For the definition of the glass transition temperature range, its initial (lower) and final (upper) temperature values were determined. The temperature at the beginning of the glass transition temperature range were determined by applying two tangents to the curve of the storage modulus. One tangent lies ideally at the linear curve below the glass transition and one at the turning point of the steep slope. The intersection point was defined as the initial temperature of the glass transition Tg0. The final temperature Tge was characterized by the curve maximum of the loss factor. The procedure described in (ISO 6721-11) is shown in Fig. 3b. The storage modulus also indicates the Young’s modulus of the material. Whereby the storage modulus is usually somewhat higher than the Young’s modulus from the quasi-static tests due to its oscillating stress.
Figure 4a shows the comparison of the mean value of the glass transition temperatures from the multifrequency measurements. The size of the bars represents the frequency dependence of the matrix system. The averaged initial glass transition temperature from the 1 Hz measurement is shown in Table 2.
Table 2 Material properties obtained from the tests - Full size table
The following aspects must be taken into consideration when evaluating the glass transition temperature for material selection:
If only the thermomechanical properties derived from DMA were considered, EP₁ and VE₁ showed the best results. They achieved the highest glass transition temperatures of Tg₀ = 61 °C (EP1) and Tg₀ = 85 °C (VE₂). The VE₁ was thus the only one of the six matrix materials examined whose glass transition temperature was above the maximum operating temperature. While the glass transition range of the VE₁ extended over ΔT = 18 K, the EP₁ revealed a glass transition extending over ΔT = 33 K. Both materials, EP₁ and VE₁, also showed a low frequency dependency (Fig. 4a).
Uniaxial tensile testing
The tensile test according to (EN ISO 527-1) is regarded as one of the fundamental tests of mechanical material testing of polymers. The universal testing machine can be used as a testing device for the quasi-static test. For the examination of the resins, the specimen type 1A (EN ISO 527-2) was used (Fig. 4b). The test specimen is loaded in tension until rupture occurs or any other termination criterion is reached. During the test, the applied loads and elongation are measured. The strain is measured optically using video extensometer. Following (EN ISO 527-1), five test specimens were tested in each case. Within the framework of the work, a strain rate of 1 mm/min was selected to determine the Young’s modulus. All tests were carried out at room temperature.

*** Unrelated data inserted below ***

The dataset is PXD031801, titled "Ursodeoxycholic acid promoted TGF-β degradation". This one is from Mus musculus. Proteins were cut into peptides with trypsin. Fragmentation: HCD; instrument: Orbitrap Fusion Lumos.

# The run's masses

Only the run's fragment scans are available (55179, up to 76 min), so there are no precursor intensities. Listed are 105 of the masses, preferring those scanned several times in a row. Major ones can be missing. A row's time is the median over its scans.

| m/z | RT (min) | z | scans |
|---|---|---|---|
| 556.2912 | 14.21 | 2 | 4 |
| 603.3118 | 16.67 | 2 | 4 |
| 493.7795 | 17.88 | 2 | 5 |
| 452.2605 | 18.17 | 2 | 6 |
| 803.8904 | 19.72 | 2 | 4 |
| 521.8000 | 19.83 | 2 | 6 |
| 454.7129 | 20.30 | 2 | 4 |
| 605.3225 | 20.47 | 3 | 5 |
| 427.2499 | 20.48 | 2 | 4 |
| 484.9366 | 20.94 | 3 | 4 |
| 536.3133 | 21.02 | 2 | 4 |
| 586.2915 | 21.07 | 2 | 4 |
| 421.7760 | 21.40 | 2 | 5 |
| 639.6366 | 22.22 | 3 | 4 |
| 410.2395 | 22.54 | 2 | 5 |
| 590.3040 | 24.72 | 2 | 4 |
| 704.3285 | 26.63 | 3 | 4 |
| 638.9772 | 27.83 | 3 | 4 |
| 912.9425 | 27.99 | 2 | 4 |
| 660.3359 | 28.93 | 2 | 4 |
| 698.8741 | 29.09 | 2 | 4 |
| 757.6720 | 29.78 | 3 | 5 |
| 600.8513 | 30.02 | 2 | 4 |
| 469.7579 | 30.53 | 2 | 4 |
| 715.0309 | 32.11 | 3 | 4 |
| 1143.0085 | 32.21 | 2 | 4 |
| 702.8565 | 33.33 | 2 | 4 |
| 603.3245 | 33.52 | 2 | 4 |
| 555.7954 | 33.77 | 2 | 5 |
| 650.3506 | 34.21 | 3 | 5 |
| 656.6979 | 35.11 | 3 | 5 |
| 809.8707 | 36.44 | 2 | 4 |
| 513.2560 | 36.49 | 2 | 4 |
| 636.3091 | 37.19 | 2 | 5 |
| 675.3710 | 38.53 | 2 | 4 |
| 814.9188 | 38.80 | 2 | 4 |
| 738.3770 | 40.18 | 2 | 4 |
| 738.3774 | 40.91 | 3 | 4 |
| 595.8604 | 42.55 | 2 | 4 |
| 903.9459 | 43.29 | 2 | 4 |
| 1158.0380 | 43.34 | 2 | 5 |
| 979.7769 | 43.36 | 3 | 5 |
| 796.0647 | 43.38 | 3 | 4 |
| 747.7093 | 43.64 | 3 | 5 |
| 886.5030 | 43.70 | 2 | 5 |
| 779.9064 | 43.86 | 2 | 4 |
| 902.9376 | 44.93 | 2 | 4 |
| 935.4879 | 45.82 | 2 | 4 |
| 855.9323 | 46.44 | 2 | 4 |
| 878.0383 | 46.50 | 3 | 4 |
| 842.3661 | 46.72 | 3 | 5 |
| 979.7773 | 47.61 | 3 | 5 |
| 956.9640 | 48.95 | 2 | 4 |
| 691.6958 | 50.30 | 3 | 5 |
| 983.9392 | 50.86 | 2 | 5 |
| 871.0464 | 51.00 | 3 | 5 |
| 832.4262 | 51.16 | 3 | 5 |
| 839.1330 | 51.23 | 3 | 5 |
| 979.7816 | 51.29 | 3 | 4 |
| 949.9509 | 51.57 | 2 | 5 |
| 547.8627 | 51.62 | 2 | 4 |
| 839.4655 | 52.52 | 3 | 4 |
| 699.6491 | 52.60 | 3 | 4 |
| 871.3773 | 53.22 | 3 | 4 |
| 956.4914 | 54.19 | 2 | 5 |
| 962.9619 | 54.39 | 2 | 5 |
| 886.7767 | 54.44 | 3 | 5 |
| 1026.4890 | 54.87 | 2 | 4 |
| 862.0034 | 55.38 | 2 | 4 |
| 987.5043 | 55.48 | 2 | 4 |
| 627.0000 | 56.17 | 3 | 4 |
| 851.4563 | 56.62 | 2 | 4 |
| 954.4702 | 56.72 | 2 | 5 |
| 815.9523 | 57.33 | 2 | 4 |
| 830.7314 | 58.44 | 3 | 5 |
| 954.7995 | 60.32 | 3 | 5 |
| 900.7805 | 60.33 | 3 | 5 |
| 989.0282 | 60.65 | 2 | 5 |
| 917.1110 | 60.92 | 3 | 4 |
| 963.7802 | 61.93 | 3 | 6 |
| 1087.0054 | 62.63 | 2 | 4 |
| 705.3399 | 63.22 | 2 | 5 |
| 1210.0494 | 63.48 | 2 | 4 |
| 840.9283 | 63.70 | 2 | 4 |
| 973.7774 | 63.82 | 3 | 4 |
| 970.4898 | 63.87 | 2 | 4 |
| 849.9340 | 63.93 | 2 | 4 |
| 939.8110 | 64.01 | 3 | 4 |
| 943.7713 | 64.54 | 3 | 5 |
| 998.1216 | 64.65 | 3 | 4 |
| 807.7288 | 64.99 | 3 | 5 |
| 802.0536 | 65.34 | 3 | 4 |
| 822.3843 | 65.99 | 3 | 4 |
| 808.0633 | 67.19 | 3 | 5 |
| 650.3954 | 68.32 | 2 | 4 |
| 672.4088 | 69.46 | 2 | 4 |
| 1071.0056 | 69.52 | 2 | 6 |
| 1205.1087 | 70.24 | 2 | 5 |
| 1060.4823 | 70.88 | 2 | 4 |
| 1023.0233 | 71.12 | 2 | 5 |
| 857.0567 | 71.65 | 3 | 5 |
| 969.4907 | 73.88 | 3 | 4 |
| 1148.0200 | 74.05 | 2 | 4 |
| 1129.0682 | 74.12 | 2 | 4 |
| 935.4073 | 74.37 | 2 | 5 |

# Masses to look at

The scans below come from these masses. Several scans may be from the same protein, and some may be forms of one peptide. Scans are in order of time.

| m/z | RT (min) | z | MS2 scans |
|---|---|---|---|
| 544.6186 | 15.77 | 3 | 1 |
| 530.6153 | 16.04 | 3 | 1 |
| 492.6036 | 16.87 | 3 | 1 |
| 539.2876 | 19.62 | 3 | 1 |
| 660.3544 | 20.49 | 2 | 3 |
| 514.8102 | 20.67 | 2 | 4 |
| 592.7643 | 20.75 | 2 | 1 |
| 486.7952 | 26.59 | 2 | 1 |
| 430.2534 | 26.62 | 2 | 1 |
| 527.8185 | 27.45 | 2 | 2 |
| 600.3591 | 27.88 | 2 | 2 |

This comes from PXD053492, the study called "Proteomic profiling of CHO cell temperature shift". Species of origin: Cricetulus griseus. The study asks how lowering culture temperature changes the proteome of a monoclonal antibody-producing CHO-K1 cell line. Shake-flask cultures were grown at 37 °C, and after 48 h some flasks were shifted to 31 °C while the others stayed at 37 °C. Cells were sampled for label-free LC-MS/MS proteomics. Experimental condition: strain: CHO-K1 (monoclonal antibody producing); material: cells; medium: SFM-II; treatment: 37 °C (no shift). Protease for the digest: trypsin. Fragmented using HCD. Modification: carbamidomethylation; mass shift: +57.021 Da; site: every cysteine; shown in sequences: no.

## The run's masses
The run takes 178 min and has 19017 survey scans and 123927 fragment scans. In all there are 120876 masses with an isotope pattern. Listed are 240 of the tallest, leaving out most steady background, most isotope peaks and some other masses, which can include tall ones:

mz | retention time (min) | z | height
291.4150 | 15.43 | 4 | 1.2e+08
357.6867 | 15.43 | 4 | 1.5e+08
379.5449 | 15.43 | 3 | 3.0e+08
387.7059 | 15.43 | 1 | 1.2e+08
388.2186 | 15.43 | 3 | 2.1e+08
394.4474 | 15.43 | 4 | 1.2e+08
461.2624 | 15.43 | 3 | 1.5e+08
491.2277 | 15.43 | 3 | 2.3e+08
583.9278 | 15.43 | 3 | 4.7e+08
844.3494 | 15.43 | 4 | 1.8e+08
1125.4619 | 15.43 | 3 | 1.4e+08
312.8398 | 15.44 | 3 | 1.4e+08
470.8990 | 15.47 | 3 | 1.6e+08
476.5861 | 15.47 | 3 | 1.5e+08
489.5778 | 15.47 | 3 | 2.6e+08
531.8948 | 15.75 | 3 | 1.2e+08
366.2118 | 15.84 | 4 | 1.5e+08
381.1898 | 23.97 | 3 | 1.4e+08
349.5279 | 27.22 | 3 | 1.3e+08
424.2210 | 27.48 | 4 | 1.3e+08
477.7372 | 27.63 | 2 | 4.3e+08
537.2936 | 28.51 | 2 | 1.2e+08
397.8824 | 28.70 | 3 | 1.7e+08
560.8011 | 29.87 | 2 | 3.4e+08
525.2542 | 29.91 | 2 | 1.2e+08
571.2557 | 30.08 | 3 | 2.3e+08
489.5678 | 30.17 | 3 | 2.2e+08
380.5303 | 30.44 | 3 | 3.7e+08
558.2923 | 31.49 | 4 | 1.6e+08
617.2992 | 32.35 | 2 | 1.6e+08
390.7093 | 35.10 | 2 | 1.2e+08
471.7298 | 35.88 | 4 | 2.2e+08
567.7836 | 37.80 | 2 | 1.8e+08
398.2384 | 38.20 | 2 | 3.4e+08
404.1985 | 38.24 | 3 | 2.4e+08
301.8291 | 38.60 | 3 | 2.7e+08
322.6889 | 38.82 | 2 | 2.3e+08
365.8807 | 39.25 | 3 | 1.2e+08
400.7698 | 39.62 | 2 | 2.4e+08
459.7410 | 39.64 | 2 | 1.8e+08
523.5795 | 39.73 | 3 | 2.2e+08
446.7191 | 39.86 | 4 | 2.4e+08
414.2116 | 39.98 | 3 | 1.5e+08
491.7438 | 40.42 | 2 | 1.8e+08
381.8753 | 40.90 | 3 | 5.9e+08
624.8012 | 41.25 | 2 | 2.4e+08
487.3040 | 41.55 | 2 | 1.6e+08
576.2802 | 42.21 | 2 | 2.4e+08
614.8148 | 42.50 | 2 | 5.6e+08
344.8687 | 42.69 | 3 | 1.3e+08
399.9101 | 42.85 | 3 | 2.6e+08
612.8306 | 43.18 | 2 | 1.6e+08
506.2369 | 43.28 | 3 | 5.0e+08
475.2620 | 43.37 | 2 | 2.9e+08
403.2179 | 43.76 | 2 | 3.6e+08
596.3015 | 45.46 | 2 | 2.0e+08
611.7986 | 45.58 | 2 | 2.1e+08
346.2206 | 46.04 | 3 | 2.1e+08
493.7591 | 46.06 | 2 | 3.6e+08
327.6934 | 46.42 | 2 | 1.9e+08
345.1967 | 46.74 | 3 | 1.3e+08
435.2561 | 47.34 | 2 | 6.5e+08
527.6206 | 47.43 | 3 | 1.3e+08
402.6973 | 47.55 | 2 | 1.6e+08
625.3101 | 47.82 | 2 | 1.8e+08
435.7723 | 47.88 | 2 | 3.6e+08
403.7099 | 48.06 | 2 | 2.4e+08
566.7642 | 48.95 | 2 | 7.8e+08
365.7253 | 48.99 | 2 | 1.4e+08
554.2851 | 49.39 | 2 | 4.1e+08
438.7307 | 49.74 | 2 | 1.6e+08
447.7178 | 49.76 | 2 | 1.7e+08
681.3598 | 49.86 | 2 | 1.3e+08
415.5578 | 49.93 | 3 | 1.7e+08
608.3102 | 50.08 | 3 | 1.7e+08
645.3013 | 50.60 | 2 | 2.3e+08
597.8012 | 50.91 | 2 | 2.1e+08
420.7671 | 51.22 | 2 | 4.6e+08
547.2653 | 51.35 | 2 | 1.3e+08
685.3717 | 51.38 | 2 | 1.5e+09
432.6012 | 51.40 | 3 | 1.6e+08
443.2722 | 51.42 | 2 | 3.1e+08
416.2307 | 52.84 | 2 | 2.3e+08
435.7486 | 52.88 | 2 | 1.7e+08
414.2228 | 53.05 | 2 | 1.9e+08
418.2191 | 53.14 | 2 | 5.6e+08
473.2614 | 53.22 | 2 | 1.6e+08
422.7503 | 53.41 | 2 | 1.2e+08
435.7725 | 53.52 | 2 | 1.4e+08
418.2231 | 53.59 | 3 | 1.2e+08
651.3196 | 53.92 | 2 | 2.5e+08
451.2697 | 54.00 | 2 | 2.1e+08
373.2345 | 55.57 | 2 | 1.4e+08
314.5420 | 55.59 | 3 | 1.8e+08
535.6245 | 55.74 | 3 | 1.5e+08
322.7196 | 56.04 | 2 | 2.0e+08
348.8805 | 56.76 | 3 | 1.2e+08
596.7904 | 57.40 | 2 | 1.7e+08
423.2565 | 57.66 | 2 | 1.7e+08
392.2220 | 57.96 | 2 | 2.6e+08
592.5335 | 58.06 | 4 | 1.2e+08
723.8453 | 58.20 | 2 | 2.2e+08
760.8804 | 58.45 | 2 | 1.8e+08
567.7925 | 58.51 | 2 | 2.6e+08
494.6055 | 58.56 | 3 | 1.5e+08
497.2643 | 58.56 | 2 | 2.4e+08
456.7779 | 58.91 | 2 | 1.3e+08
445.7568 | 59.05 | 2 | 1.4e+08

Since plastics have only a small elastic deformation range, the modulus of elasticity is determined by means of a secant in the range of 0.05% and 0.25% of the normative strain. In this range the material deforms linearly viscoelastic (Grellmann and Seidler 2015). According to Hook’s law, the Young’s modulus was calculated from the ratio of the change in stress ∆σ to the change in elongation ∆ε. The stress σ is formed from the quotient of the measured tensile force and the initial cross-sectional area. In addition, the failure stress σB with the associated elongation at break εB was obtained as important comparative values from the tensile test. The failure of the specimen was accompanied by a force drop to 10% of the force value. To enable a direct comparison with the manufacturer’s data from Table 1, the elongation at break was also evaluated (EN ISO 527-1). The results can be found in Table 2, whereby the presentation of Table 1 was used as a guide.
Comparing the Young’s moduli with each other, the UP1 reached the highest values. However, in the UP1, the Young’s modulus determined from the tensile test differs considerably from the Young’s modulus determined from the DMA analysis results. The UP2, EP1, EP3 and the VE1 also achieved high Young’s modulus. The EP1 showed the highest tensile strength. The EP2 achieved the highest elongation at break (εB = 7.1%) and was the only material that failed in a ductile manner, whereas all other materials failed brittle. The UP2 achieved the smallest elongation at rupture.
EP1 and VE1 showed the highest glass transition temperature. Since both materials also achieved consistently good results in tensile tests, they were selected for further use. The unsaturated polyesters both had a glass transition temperature which was too low for the intended façade application. In addition, they only achieved low elongation at break and tensile stress values. Upon request of the project partner, the UP2 was nonetheless also examined in combination with the fibre material, as this was the only one of all the matrix materials examined to have a fire-retardant additive applied. Thus EP1, UP2 and VE1 were selected.